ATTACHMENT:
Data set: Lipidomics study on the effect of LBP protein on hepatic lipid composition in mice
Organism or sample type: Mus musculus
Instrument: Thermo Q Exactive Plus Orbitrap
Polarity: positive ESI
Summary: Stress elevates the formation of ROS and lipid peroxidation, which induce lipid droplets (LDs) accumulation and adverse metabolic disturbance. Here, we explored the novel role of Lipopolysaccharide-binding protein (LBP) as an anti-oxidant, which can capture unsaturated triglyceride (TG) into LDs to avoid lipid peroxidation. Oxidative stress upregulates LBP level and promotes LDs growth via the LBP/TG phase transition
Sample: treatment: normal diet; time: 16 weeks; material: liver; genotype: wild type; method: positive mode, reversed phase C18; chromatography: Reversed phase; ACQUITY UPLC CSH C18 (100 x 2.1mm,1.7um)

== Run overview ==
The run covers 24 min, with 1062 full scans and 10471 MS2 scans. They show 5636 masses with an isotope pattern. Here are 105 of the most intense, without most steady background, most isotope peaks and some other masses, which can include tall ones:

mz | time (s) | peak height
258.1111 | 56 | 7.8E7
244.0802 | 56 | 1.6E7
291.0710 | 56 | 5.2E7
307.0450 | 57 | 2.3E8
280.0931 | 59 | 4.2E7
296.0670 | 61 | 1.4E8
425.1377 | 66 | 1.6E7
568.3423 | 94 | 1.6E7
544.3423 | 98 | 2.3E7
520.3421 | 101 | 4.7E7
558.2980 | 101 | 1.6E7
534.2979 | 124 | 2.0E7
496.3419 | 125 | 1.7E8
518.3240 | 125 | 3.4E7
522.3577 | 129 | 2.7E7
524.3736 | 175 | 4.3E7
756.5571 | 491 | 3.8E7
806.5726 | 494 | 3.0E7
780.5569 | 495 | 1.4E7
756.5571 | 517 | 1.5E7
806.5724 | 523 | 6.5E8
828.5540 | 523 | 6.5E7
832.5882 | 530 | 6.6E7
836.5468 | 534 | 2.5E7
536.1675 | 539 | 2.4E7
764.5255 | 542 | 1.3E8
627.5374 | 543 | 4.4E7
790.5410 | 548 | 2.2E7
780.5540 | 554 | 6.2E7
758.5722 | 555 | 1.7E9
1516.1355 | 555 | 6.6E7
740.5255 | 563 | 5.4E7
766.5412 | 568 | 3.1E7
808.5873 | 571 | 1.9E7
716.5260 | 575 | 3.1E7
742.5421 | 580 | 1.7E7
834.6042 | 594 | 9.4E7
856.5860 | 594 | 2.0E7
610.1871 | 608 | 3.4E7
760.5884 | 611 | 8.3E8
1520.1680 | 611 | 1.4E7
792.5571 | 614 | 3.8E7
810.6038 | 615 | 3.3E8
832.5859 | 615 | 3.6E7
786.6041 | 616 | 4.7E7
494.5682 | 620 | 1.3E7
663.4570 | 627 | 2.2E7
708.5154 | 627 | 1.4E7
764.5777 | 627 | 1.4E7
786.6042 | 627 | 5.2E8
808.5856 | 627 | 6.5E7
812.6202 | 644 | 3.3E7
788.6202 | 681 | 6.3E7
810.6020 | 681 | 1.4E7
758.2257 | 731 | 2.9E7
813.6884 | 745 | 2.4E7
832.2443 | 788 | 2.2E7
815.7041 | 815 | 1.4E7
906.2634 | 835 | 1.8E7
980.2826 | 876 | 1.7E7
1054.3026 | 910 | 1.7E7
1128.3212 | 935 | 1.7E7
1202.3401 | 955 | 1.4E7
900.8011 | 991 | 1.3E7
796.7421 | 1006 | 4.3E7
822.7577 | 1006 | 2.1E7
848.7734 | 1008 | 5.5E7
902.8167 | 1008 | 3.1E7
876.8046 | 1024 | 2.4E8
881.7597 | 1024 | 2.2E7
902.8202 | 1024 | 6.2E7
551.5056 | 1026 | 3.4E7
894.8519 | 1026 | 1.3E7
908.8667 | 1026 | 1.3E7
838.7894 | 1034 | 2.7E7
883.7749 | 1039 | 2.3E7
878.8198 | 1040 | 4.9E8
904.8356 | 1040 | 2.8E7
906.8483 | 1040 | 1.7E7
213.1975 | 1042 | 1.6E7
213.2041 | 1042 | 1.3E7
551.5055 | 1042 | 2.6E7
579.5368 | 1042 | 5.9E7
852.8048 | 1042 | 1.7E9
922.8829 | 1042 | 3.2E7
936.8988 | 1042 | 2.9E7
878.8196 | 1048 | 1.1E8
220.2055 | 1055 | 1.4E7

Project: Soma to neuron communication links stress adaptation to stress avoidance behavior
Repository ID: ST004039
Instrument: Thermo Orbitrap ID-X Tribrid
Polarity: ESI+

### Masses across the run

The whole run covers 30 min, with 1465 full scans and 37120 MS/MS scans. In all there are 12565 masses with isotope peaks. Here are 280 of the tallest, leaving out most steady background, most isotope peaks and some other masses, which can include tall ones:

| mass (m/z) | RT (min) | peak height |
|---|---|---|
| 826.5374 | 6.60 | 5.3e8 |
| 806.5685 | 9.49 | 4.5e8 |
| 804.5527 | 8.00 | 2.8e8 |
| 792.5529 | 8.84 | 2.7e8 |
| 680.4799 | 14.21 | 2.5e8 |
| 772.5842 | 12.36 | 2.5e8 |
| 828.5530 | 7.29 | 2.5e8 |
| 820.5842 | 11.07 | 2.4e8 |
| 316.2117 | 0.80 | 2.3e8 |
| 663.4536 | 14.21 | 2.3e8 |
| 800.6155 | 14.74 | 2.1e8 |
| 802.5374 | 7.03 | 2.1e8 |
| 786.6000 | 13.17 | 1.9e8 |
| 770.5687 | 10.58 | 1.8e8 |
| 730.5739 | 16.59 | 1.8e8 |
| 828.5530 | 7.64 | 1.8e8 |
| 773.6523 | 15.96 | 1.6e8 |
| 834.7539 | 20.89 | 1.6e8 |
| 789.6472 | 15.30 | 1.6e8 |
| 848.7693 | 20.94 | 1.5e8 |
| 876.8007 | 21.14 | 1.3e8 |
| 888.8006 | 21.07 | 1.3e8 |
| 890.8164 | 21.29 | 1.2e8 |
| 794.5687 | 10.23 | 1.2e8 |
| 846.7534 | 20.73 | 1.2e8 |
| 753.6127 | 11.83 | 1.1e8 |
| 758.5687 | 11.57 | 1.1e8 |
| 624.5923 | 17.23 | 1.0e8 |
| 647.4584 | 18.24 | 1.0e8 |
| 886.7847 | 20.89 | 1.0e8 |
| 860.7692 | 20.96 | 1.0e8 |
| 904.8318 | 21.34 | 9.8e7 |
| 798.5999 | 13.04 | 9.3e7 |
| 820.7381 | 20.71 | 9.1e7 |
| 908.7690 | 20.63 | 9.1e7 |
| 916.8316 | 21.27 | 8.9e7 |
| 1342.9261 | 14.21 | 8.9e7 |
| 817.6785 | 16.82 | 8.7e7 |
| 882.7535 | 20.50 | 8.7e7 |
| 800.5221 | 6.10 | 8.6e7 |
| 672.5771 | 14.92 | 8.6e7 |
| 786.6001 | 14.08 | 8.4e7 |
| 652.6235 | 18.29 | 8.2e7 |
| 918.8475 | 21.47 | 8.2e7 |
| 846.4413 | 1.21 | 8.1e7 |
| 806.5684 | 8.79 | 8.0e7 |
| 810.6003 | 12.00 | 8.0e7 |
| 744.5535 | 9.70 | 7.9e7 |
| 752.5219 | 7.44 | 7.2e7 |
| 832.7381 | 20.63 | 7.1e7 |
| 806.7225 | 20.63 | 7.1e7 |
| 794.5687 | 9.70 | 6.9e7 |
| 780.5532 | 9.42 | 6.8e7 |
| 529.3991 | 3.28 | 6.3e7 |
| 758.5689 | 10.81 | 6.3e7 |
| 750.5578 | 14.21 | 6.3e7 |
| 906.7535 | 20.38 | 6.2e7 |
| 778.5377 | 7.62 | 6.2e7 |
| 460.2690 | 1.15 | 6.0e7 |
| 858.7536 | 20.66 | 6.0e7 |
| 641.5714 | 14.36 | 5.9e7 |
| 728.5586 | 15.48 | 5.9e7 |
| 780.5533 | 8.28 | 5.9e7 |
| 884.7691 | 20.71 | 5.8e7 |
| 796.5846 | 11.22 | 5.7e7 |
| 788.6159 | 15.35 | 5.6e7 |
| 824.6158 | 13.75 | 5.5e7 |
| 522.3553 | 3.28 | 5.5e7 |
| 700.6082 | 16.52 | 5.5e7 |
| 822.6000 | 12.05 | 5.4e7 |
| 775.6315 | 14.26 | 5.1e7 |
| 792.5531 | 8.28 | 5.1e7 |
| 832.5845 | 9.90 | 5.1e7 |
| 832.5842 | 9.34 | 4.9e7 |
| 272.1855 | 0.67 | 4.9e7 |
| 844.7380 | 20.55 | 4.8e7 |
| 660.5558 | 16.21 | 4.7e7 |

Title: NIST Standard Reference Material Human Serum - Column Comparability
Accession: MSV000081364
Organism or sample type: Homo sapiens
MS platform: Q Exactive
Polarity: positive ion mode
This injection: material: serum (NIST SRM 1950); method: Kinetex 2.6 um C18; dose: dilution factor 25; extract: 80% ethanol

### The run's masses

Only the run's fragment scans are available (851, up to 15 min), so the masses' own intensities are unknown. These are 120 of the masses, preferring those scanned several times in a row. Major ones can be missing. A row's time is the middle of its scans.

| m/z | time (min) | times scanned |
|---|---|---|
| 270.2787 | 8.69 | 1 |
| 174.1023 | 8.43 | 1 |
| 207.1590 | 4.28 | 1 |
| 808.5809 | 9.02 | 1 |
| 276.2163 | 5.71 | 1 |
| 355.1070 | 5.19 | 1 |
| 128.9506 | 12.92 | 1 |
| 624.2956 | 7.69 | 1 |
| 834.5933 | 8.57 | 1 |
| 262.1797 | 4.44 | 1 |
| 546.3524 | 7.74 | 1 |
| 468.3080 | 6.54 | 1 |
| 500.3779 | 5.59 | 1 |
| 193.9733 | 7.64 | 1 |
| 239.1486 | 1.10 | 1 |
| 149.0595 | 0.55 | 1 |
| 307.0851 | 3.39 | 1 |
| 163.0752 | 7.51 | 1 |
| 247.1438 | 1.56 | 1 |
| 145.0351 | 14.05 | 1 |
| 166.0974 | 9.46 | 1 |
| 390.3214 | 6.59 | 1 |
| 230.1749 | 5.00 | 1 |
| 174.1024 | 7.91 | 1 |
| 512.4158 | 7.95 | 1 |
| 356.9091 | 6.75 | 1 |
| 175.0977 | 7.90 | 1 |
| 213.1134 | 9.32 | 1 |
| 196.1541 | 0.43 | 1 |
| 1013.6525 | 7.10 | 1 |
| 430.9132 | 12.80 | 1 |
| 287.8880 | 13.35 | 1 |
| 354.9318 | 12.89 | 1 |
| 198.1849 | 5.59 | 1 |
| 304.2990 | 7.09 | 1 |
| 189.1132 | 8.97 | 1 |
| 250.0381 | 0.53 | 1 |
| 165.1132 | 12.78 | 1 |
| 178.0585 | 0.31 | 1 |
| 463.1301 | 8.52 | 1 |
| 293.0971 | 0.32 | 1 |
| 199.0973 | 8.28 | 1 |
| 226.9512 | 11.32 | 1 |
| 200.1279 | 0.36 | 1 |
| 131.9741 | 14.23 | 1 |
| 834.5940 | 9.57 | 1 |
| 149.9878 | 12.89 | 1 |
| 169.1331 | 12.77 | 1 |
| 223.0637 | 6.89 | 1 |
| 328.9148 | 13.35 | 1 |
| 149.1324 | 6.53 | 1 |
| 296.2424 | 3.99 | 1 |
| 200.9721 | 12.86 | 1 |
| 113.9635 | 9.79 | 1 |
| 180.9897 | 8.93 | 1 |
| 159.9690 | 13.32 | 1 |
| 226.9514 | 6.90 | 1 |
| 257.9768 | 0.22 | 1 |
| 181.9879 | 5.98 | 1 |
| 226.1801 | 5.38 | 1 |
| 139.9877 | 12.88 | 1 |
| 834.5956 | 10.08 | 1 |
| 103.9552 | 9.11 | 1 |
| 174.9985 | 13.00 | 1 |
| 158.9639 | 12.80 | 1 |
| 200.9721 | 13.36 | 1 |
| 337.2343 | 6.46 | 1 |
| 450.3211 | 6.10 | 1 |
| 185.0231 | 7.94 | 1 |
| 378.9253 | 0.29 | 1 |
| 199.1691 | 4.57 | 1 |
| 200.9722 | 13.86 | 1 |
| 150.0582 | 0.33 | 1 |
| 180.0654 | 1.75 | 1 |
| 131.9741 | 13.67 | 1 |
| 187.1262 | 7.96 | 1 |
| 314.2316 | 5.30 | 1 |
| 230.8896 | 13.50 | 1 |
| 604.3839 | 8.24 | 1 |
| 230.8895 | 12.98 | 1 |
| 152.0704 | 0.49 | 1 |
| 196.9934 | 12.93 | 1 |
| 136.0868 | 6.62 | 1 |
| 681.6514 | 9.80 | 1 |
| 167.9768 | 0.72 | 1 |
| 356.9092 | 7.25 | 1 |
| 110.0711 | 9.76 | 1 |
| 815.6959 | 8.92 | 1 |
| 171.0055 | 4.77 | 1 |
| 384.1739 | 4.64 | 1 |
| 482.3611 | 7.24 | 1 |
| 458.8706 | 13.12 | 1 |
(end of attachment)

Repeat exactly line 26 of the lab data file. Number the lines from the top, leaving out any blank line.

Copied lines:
756.5571 | 491 | 3.8E7